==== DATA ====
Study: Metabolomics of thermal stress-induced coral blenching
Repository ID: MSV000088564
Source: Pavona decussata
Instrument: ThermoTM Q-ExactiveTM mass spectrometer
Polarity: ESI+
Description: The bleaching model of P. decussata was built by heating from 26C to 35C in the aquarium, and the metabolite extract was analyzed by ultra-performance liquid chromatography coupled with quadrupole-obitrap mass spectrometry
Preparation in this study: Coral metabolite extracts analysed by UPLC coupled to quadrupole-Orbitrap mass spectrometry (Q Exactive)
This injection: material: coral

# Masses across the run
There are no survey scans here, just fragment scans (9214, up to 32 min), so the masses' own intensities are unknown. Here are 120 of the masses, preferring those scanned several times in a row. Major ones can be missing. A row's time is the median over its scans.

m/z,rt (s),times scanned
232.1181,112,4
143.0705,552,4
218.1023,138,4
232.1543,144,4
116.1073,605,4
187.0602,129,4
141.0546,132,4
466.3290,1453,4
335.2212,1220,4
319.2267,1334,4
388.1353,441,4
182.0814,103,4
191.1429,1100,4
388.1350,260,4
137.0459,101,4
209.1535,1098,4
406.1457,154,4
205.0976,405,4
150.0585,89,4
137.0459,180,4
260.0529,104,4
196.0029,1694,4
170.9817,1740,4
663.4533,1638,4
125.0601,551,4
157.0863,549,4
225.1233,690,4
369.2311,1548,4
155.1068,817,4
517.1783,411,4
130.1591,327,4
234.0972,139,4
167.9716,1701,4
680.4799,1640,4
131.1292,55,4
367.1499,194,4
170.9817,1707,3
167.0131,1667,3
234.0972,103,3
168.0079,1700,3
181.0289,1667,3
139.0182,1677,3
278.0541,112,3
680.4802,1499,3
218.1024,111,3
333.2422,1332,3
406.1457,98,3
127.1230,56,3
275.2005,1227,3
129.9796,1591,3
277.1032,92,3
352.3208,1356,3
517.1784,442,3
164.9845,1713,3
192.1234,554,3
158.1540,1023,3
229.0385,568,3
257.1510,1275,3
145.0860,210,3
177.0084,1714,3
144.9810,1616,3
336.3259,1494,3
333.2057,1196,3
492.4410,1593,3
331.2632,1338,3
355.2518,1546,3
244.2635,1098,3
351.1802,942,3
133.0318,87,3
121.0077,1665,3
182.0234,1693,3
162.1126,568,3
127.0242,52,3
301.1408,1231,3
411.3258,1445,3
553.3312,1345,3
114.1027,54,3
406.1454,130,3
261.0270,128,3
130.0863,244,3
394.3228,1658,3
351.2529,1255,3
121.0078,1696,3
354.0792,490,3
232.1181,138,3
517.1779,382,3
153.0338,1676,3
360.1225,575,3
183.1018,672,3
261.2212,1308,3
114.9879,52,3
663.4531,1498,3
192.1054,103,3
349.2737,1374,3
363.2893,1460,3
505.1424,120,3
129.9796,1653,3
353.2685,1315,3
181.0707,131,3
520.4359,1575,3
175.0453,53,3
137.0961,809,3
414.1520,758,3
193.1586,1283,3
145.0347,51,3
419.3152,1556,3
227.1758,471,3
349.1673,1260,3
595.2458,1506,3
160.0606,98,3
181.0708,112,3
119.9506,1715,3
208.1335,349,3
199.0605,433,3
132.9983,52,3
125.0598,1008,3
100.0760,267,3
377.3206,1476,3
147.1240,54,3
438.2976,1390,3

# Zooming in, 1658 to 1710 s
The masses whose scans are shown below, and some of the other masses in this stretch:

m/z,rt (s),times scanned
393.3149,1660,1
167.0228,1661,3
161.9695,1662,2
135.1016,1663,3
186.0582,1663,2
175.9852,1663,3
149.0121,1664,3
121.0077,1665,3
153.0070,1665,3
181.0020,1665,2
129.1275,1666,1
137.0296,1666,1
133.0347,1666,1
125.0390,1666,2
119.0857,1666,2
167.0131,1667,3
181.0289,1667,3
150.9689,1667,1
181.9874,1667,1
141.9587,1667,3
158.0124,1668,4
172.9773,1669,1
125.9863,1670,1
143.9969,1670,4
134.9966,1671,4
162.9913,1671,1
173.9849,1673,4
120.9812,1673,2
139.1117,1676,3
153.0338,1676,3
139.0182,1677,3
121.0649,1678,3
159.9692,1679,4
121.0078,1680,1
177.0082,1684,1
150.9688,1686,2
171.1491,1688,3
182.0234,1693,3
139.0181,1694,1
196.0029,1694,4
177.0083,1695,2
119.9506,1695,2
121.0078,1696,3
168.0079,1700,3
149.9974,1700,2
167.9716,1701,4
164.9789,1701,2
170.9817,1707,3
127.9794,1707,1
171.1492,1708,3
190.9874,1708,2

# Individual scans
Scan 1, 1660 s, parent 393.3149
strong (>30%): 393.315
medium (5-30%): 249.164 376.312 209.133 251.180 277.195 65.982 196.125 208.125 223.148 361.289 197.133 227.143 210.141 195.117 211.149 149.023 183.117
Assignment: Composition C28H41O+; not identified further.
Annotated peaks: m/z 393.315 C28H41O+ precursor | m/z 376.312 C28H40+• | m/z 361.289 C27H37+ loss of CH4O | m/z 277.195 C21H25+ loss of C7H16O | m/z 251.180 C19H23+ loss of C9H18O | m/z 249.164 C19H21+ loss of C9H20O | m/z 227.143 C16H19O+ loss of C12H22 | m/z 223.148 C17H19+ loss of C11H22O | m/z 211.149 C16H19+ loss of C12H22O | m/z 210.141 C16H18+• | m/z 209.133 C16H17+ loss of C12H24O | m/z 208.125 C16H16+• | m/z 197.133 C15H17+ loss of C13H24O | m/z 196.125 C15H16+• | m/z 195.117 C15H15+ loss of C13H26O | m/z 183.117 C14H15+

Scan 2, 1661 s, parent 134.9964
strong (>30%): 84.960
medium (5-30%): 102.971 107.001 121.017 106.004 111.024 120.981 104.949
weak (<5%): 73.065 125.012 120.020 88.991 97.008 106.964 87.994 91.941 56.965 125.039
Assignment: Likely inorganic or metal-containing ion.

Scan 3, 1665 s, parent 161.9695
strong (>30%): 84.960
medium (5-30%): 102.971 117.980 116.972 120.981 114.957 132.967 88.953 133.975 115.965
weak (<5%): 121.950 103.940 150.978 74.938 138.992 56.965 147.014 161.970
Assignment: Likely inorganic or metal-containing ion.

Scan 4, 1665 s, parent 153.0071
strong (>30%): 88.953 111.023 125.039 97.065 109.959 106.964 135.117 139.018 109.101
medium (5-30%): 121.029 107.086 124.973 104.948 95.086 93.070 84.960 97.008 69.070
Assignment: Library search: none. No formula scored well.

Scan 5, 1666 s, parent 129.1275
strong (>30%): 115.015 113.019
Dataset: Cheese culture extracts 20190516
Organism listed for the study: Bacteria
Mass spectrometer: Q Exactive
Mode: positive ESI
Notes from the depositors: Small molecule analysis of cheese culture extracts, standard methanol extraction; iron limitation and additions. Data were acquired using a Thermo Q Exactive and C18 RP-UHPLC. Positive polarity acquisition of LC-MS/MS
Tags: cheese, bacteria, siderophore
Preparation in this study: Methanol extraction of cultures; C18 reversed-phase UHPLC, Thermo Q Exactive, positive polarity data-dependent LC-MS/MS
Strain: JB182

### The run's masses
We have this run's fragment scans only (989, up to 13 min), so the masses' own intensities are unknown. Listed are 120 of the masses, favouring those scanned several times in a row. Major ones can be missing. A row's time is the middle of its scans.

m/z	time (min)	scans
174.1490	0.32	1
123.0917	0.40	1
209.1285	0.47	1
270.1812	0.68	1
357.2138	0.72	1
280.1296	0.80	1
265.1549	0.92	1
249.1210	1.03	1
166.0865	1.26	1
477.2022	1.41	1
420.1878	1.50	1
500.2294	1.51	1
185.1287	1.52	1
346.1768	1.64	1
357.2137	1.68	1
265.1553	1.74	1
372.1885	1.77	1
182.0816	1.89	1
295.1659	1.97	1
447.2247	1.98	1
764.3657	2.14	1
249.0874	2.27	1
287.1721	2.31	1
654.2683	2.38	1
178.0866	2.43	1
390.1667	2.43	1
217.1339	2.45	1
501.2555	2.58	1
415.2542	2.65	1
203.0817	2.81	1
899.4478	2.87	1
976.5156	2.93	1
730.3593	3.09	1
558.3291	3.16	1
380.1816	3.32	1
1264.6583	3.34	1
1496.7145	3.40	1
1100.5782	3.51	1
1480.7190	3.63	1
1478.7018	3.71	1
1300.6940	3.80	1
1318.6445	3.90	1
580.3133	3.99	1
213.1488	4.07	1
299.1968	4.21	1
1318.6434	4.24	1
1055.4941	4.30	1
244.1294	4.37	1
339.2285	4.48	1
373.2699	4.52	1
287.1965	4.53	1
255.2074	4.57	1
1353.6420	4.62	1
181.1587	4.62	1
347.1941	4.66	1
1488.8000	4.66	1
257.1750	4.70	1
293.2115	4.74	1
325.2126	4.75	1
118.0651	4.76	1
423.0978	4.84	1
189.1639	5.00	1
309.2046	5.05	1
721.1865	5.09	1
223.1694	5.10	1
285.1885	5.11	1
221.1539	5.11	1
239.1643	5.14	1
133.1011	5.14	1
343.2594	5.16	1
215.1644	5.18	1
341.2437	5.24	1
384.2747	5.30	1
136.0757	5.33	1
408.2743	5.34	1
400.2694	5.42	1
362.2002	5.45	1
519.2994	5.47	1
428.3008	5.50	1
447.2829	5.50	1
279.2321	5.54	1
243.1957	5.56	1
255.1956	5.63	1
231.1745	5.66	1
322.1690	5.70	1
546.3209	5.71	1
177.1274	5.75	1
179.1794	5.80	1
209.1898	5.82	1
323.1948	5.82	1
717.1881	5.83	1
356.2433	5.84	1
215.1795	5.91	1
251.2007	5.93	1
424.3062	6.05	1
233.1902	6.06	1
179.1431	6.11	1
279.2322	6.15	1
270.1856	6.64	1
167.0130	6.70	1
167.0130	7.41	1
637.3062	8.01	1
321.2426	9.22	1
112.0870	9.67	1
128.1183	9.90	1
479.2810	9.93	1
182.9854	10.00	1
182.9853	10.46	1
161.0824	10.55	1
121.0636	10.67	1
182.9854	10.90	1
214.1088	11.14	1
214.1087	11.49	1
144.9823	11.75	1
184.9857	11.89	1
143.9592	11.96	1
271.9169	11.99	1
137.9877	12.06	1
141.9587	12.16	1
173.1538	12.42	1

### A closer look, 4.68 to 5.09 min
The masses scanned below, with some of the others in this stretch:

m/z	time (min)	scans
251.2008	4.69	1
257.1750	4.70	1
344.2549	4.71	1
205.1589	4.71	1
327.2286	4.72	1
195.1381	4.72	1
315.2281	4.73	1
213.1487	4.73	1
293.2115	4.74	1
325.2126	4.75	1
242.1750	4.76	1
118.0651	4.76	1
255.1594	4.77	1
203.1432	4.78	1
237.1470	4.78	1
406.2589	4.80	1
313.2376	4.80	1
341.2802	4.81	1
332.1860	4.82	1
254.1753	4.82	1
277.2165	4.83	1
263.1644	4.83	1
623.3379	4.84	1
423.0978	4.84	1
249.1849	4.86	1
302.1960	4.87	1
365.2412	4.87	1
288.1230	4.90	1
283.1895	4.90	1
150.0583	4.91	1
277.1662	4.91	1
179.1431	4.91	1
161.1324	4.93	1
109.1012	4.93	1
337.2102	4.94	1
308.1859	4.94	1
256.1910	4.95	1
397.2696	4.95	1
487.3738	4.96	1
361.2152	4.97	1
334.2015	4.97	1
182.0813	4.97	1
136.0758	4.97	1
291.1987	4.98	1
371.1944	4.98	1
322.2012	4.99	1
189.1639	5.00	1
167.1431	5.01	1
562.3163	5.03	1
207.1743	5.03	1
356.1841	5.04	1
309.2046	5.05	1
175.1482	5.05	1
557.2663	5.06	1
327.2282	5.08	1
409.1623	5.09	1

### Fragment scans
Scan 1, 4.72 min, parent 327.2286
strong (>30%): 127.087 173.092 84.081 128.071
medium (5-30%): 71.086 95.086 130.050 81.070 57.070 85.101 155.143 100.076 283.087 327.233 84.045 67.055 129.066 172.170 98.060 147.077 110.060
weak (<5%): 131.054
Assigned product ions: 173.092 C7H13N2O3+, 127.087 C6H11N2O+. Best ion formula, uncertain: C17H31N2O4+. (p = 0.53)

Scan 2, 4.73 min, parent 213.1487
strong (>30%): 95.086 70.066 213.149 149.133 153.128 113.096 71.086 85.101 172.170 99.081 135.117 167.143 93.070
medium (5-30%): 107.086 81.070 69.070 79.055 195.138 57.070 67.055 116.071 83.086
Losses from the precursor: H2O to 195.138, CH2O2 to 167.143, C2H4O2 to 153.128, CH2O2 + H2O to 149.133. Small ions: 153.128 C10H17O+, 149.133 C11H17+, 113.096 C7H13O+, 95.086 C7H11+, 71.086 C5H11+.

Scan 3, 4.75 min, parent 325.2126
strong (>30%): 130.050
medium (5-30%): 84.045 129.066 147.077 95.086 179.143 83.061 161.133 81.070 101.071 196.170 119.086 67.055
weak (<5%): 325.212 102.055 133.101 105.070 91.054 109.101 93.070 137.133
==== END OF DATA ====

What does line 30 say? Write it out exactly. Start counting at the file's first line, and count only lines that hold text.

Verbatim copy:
150.0585,89,4